1.3 analyses the information in sources [working with sources];

1.4 presents an independent line of argument in answering questions posed, and justifies (using evidence) the conclusions reached [answering the question];

1.5 communicates knowledge and understanding by constructing own interpretation and argument based on the historical sources; uses information technology where available and appropriate [communicating the answer].

LO 2

Knowledge and Understanding of History

The learner is able to demonstrate knowledge and understanding of history.

We know this when the learner:

2.1 places events, people and changes in the periods of history studied within chronological framework [chronology and time];

2.2 identifies categories of cause and effect (e.g. immediate and long-term, direct and indirect) [cause and effect];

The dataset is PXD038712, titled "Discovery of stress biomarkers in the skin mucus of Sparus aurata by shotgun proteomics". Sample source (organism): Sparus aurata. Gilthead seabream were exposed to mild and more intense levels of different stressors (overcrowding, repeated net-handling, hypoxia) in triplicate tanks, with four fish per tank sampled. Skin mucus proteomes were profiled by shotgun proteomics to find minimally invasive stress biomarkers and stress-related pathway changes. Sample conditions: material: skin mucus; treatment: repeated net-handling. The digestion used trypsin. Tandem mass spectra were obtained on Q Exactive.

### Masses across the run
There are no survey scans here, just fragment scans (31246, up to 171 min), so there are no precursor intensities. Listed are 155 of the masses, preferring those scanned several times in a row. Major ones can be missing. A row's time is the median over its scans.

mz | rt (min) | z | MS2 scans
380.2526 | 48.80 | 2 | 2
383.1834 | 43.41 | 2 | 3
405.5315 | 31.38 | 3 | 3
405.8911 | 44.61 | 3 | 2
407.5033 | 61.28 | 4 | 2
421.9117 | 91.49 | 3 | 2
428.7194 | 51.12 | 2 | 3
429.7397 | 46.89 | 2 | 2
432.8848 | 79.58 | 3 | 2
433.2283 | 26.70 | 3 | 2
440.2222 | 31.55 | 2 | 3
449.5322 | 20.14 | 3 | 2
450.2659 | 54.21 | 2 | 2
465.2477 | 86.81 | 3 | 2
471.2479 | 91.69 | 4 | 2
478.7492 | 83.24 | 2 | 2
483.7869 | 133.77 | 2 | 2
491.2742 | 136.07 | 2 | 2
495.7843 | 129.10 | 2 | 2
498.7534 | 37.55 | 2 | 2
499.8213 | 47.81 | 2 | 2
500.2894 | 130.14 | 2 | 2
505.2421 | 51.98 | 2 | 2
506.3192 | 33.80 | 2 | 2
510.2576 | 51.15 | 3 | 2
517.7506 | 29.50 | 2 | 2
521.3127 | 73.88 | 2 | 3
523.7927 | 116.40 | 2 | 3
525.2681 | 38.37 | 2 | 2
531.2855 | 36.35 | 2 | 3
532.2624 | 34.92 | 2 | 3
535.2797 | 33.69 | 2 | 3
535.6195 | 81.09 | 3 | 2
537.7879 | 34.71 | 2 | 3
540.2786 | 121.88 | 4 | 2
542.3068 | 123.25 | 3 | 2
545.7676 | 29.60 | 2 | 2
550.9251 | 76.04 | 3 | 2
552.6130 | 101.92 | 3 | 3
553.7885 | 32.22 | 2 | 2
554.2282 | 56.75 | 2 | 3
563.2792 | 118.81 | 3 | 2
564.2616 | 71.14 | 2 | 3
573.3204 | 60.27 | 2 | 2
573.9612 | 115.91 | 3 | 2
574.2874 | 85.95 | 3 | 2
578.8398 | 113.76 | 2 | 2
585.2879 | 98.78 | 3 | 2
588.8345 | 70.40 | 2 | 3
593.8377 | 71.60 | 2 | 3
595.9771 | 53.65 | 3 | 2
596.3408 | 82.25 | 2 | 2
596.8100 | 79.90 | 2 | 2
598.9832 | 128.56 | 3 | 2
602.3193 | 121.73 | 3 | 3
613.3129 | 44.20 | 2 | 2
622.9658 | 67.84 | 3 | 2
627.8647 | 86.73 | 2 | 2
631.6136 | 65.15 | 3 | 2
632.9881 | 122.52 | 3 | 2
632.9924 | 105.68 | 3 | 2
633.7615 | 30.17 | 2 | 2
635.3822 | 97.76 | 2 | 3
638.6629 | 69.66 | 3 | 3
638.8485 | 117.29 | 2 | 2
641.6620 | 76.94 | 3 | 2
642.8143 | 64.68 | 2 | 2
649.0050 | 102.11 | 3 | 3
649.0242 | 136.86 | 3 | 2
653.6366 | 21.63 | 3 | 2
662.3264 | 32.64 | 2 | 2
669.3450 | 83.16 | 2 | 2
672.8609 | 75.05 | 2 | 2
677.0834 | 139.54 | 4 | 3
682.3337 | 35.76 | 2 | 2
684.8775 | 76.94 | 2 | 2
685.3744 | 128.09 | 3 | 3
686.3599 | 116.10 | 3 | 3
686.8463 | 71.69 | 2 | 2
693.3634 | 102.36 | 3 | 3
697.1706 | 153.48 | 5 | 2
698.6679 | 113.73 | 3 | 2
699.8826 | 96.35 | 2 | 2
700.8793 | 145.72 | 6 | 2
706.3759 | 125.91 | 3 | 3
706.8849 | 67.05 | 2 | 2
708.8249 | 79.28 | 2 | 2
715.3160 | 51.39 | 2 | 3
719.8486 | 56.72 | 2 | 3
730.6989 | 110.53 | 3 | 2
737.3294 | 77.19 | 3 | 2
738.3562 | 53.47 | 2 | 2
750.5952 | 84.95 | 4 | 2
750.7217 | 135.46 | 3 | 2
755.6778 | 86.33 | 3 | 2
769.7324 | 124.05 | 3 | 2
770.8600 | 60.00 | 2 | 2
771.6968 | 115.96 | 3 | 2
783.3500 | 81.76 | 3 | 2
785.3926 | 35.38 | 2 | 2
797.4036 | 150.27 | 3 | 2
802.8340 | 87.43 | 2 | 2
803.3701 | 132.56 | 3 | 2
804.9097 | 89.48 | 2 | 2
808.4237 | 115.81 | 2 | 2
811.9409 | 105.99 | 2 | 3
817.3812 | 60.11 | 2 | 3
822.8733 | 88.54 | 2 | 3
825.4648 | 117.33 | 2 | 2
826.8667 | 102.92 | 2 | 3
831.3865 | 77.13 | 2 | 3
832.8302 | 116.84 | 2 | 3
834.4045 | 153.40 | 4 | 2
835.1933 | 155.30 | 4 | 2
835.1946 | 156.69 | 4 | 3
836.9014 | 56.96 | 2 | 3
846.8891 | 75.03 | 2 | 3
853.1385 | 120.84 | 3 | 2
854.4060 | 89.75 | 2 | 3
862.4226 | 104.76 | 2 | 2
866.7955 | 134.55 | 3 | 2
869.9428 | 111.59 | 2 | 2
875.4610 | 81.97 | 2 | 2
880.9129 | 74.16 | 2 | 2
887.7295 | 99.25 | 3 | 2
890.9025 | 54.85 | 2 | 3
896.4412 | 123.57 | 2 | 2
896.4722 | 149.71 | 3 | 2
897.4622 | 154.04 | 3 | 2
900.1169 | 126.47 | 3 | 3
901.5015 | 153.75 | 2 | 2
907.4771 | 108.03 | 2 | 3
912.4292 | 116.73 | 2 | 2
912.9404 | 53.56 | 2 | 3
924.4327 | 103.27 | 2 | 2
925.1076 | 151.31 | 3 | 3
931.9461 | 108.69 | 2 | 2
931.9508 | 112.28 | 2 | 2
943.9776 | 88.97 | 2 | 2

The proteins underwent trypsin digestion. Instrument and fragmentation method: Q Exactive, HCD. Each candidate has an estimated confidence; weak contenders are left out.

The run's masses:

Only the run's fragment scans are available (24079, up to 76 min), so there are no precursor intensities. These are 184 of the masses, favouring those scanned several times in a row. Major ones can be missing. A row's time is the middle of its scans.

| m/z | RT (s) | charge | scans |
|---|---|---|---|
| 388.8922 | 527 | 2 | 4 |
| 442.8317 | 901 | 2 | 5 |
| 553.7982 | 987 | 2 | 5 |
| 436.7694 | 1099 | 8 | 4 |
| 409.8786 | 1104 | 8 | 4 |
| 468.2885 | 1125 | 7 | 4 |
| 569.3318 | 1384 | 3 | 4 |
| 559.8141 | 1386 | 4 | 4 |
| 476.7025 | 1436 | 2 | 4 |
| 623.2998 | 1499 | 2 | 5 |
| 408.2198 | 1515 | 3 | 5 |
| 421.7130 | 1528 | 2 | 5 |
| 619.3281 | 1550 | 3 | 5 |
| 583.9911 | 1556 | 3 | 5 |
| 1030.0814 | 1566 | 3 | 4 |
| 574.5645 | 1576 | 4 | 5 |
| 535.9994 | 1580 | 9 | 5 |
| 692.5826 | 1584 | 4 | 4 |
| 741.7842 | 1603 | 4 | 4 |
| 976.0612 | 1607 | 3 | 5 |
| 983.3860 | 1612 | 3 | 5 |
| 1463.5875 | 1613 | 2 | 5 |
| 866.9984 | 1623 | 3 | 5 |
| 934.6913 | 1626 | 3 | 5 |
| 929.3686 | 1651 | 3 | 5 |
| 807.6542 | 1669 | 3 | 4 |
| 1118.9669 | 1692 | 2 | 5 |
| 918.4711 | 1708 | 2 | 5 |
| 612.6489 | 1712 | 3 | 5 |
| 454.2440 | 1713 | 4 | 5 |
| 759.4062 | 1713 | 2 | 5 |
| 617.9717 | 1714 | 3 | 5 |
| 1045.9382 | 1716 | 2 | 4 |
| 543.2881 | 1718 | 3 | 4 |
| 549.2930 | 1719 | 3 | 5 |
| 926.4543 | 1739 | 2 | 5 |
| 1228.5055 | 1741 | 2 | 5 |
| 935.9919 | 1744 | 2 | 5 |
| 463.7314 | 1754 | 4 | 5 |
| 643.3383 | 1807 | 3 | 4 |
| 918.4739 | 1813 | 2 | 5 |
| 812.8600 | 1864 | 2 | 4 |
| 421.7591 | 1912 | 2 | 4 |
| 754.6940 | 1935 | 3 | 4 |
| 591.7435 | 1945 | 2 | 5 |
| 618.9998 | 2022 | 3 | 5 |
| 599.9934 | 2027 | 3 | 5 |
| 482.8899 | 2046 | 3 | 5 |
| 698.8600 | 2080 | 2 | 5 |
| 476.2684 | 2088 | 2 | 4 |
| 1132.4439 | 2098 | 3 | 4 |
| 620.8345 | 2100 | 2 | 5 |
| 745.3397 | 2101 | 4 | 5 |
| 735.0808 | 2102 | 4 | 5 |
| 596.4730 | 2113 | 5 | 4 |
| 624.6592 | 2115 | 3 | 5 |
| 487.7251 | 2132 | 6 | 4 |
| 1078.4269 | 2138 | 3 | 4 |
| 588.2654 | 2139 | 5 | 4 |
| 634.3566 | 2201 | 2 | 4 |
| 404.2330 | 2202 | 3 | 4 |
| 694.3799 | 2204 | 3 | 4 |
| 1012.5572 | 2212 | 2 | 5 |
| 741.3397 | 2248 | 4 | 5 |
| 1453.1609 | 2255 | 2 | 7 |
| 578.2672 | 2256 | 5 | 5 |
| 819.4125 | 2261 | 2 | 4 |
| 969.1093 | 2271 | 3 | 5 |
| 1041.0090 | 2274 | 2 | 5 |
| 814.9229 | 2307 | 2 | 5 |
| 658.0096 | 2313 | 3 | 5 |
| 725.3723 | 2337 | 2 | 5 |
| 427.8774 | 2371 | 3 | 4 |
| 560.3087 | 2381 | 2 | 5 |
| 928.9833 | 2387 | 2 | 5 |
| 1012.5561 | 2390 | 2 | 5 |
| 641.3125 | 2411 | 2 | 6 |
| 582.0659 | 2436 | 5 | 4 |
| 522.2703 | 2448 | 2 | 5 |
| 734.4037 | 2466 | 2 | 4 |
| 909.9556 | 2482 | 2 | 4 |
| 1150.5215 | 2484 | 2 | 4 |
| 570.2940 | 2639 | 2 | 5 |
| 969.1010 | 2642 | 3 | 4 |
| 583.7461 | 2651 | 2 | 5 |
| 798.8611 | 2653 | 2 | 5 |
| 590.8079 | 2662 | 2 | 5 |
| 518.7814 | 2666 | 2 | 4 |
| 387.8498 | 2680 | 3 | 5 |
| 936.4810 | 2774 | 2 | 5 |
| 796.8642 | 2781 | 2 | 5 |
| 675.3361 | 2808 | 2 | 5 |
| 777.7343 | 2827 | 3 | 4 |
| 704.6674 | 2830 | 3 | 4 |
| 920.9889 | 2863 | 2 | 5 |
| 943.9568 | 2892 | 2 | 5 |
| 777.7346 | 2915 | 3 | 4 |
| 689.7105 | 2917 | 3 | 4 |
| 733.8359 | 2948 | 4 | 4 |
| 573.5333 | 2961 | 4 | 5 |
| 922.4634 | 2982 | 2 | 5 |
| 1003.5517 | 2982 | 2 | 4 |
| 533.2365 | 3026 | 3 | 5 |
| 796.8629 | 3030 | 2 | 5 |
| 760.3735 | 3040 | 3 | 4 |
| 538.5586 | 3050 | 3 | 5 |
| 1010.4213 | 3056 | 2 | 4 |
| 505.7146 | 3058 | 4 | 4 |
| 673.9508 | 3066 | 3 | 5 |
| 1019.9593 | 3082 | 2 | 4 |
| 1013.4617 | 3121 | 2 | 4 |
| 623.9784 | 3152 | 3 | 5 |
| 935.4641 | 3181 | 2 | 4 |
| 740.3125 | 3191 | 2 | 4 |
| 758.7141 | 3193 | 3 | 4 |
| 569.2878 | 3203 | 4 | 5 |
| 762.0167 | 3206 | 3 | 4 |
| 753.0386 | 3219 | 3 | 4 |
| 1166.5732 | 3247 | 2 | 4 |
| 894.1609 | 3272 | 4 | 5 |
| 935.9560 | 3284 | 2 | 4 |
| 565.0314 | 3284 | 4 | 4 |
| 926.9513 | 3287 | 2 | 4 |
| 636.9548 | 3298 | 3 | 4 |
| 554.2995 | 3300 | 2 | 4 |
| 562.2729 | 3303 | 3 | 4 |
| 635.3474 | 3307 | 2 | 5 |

2.3 explains and analyses the reasons for and results of events in history [cause and effect];

2.4 recognises that change and development does not always mean progress [change and continuity].

LO 3

Interpretation of History

The learner is able to interpret aspects of history.

We know this when the learner:

3.1 understands the contested nature of content, and that historians construct histories when writing about events from the past [source interpretation];

3.2 constructs an interpretation based on sources, giving reasons for own interpretation [source interpretation];

3.3 analyses issues which influence the way history has been written [influences on interpretation];

3.4 explains the ways in which symbols are used to remember events and people from the past, and how oral histories can contribute to our understanding of the symbols [representation of the past].